Instead of hitting home runs, the Griffon baseball team was forced to run home due to a tragedy at Alabama-Huntsville.
What started as an exciting trip to Decatur, Alabama for the baseball team’s first tournament of the season, ended in disappointment as the weekend games were cancelled due to a shooting that occurred on Alabama-Huntsville’s campus on Feb. 12.
Three colleagues of the Alabama-Huntsville professor being charged with murder were killed that day, but luckily the Western baseball team wasn’t in the area at the time of the shooting.
The team had traveled close to the whole 13 hours by bus when the Alabama-Huntsville coach called Western head coach Buzz Verduzco to notify him of the shooting that had occurred just 30 minutes prior.
At that time, the games being held February 14-15 were still on. So what the Griffons thought would be baseball games turned into a waiting game.
A second call around 9 p.m. let coach Verduzco know that the games would be cancelled. This left almost no time for the Griffons to find a replacement team to play over the weekend.
“We were disappointed because that happened to them, but we were also a little disappointed because it was later in the day and harder to find another team to play,” Verduzco said.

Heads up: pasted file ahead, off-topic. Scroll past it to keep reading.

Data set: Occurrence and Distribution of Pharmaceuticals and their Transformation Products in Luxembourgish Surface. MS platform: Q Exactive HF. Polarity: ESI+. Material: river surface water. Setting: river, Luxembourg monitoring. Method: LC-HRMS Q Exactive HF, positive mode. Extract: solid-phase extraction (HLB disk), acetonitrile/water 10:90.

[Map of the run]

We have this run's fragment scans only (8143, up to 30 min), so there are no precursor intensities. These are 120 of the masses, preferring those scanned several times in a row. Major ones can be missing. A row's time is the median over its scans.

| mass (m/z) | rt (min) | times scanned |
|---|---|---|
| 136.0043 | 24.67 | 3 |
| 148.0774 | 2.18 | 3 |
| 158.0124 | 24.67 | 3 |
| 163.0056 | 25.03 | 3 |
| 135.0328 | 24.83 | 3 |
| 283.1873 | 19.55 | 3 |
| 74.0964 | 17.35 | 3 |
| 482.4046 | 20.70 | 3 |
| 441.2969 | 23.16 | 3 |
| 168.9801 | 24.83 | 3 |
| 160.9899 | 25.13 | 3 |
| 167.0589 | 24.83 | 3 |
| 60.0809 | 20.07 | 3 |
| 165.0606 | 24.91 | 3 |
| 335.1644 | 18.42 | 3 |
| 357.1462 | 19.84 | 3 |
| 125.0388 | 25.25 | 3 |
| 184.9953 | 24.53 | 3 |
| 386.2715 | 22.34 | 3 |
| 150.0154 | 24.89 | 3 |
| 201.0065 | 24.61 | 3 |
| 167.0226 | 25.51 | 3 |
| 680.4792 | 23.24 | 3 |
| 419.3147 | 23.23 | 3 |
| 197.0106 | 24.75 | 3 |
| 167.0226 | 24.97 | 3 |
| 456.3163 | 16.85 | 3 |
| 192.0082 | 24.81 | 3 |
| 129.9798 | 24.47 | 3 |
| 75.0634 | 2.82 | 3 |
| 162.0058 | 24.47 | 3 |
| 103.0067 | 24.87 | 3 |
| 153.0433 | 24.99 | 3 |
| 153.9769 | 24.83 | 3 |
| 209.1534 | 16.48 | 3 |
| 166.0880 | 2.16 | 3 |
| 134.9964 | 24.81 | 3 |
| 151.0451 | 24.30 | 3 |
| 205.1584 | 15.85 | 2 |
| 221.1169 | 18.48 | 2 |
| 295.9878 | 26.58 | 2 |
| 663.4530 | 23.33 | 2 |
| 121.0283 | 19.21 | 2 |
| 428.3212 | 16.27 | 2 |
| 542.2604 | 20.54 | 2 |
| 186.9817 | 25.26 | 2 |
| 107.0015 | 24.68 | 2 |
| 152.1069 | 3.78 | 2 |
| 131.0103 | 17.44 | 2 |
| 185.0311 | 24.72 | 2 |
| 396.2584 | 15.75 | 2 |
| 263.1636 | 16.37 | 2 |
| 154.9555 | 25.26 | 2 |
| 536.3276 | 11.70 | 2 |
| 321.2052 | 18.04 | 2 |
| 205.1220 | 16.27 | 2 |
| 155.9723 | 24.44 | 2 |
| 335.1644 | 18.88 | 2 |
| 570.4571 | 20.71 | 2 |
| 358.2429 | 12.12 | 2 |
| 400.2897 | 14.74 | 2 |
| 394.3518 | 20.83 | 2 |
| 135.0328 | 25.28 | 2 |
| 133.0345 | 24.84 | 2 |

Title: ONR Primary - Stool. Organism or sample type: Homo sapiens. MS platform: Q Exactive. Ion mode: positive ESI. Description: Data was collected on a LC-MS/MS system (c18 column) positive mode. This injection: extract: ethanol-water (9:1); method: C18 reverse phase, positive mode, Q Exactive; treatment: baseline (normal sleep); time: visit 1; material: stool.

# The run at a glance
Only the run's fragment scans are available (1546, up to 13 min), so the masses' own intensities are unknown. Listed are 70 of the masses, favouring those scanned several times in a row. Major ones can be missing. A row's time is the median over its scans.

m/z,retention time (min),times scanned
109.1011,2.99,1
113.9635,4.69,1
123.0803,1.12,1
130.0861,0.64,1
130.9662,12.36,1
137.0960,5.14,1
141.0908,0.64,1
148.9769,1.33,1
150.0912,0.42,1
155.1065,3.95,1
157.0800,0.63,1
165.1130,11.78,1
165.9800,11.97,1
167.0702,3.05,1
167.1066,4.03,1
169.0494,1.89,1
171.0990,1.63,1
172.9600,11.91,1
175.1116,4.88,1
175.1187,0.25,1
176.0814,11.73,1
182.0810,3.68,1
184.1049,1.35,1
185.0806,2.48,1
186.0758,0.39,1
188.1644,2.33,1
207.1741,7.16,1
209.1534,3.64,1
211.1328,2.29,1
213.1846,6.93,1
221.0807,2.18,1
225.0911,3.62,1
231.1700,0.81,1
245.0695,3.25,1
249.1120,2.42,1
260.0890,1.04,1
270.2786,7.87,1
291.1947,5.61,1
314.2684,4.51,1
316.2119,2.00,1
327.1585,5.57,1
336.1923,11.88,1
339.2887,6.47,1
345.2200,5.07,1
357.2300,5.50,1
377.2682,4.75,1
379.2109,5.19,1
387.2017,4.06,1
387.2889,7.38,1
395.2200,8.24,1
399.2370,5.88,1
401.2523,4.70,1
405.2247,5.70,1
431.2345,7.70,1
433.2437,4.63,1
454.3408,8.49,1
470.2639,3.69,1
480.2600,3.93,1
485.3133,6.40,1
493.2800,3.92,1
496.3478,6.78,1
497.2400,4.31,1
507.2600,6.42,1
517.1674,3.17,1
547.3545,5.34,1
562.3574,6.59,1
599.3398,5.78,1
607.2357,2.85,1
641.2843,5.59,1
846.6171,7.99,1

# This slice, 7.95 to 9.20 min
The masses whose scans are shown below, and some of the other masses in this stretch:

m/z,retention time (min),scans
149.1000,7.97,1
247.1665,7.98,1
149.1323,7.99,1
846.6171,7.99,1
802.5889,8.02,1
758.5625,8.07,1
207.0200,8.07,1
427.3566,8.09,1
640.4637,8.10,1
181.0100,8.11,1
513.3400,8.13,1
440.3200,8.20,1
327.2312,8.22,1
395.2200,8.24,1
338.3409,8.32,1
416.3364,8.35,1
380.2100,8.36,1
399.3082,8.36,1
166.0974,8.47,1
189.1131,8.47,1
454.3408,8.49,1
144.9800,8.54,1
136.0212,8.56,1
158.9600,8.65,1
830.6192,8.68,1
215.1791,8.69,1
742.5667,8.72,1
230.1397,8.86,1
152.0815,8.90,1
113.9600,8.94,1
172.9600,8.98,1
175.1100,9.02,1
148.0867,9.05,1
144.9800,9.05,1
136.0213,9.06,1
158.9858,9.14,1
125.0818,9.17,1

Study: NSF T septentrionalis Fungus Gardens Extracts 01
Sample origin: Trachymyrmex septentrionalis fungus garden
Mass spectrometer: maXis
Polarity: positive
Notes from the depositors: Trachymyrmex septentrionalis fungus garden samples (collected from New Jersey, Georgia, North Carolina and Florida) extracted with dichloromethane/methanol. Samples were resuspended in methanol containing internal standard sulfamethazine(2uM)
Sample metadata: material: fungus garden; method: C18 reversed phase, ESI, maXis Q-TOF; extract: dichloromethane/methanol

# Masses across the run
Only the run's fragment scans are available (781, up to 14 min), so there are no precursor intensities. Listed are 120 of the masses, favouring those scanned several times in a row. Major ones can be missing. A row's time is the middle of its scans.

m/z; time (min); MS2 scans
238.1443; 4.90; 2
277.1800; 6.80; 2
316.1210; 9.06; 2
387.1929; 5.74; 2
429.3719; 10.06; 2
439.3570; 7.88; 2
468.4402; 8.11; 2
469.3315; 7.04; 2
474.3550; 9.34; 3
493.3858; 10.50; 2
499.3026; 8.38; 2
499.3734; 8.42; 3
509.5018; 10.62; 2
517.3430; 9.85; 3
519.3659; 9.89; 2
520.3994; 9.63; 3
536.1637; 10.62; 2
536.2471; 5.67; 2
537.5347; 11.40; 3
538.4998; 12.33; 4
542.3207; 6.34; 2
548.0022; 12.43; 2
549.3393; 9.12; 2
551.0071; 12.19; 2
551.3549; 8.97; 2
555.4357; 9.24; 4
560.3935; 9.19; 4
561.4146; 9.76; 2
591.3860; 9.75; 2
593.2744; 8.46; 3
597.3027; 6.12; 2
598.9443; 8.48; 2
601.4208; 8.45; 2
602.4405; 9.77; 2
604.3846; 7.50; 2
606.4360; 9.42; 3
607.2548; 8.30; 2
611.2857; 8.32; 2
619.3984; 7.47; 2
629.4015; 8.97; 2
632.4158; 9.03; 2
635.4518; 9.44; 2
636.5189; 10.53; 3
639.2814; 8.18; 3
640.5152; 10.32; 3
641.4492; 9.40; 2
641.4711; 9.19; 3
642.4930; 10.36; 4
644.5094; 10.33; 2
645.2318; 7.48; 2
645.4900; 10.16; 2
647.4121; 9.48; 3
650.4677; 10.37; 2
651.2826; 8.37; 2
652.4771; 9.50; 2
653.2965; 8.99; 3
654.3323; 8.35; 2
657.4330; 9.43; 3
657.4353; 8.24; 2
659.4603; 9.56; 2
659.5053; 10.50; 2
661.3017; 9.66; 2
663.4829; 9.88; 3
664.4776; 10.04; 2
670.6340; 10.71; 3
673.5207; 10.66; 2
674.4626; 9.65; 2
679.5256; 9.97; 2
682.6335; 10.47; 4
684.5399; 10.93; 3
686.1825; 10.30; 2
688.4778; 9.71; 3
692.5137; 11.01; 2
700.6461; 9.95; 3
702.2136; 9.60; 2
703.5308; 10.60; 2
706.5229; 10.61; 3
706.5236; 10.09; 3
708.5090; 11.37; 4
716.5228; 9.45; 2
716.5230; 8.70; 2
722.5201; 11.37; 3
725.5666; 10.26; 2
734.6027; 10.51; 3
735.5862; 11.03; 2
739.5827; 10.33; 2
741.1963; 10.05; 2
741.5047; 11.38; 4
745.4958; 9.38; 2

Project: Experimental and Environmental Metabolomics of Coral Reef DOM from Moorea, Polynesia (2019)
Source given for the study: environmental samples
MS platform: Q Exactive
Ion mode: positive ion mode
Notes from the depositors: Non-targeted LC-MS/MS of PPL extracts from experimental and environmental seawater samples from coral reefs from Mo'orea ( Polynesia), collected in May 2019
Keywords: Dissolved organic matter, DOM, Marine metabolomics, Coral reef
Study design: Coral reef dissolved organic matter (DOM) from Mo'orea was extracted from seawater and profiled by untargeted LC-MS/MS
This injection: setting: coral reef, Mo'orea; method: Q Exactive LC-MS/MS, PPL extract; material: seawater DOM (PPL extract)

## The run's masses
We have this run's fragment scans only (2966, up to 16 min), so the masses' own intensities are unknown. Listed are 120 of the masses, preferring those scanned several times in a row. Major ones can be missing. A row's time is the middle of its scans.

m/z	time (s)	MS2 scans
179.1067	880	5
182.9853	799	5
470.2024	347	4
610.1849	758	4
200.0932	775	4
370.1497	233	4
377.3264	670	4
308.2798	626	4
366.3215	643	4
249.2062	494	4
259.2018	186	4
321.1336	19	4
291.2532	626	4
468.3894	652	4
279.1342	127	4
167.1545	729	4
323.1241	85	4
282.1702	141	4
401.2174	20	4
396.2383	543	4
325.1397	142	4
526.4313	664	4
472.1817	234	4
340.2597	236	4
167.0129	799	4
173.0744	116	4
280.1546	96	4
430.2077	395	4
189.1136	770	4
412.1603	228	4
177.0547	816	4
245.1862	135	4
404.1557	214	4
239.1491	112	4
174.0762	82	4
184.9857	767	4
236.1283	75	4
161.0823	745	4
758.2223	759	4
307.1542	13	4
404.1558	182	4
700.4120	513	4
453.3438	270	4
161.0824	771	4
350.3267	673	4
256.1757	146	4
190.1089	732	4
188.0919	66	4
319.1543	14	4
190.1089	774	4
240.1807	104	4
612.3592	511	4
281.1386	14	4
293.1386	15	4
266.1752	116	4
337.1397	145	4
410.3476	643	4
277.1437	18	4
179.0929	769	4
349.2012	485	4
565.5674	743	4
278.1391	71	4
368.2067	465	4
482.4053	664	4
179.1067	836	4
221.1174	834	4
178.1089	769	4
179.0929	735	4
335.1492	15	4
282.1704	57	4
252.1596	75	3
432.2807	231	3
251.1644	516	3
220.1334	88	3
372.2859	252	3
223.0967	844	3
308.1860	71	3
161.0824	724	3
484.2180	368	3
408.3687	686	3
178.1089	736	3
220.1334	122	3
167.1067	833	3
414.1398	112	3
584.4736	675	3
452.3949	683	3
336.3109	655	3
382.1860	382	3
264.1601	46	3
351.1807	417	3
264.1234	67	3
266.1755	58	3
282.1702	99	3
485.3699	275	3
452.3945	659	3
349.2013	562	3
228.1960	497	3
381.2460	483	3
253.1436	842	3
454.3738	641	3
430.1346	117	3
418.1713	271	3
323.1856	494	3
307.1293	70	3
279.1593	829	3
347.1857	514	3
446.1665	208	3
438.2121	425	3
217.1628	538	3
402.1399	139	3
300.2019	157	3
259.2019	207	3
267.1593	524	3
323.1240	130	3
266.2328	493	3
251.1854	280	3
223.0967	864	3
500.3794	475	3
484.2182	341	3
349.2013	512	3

The lack of competition was exasperating for the Griffons as they had traveled 13 hours in hopes to play some ball, but instead got stuck with an overnight stay at a hotel, a two-hour practice the next day, then another 13-hour trip back to St. Joe.
Senior outfielder Trevor Hannum was nothing less than disappointed with the fact that the games were cancelled.
“We were almost frustrated because we got down there then couldn’t do anything,” Hannum said.
Due to the first tournament being cancelled, that means more practices available before the next tournament comes around. Junior pitcher Jon Bond knows it couldn’t hurt to get more practice, but playing in these early tournaments is important for team growth.
“We want to play as many games as possible before conference starts,” Bond said.
Believe it or not, the news about the shooting wasn’t the only obstacle the Griffons had to overcome. After getting on the road again to finish the trip to Decatur, the team heard a loud noise under the bus. So immediately it was assumed that there was a flat tire.
The bus pulled over to the side to find that a ferret cage had fallen off of a truck ahead of them. The woman on the side of the road holding the ferrets assured the Griffons that the animals were okay.
In coach Verduzco’s 11 years at Western, there aren’t many stories that could top this one, even a trip to Truman State with no baseball bats.
“Nothing like Huntsville,” Verduzco said.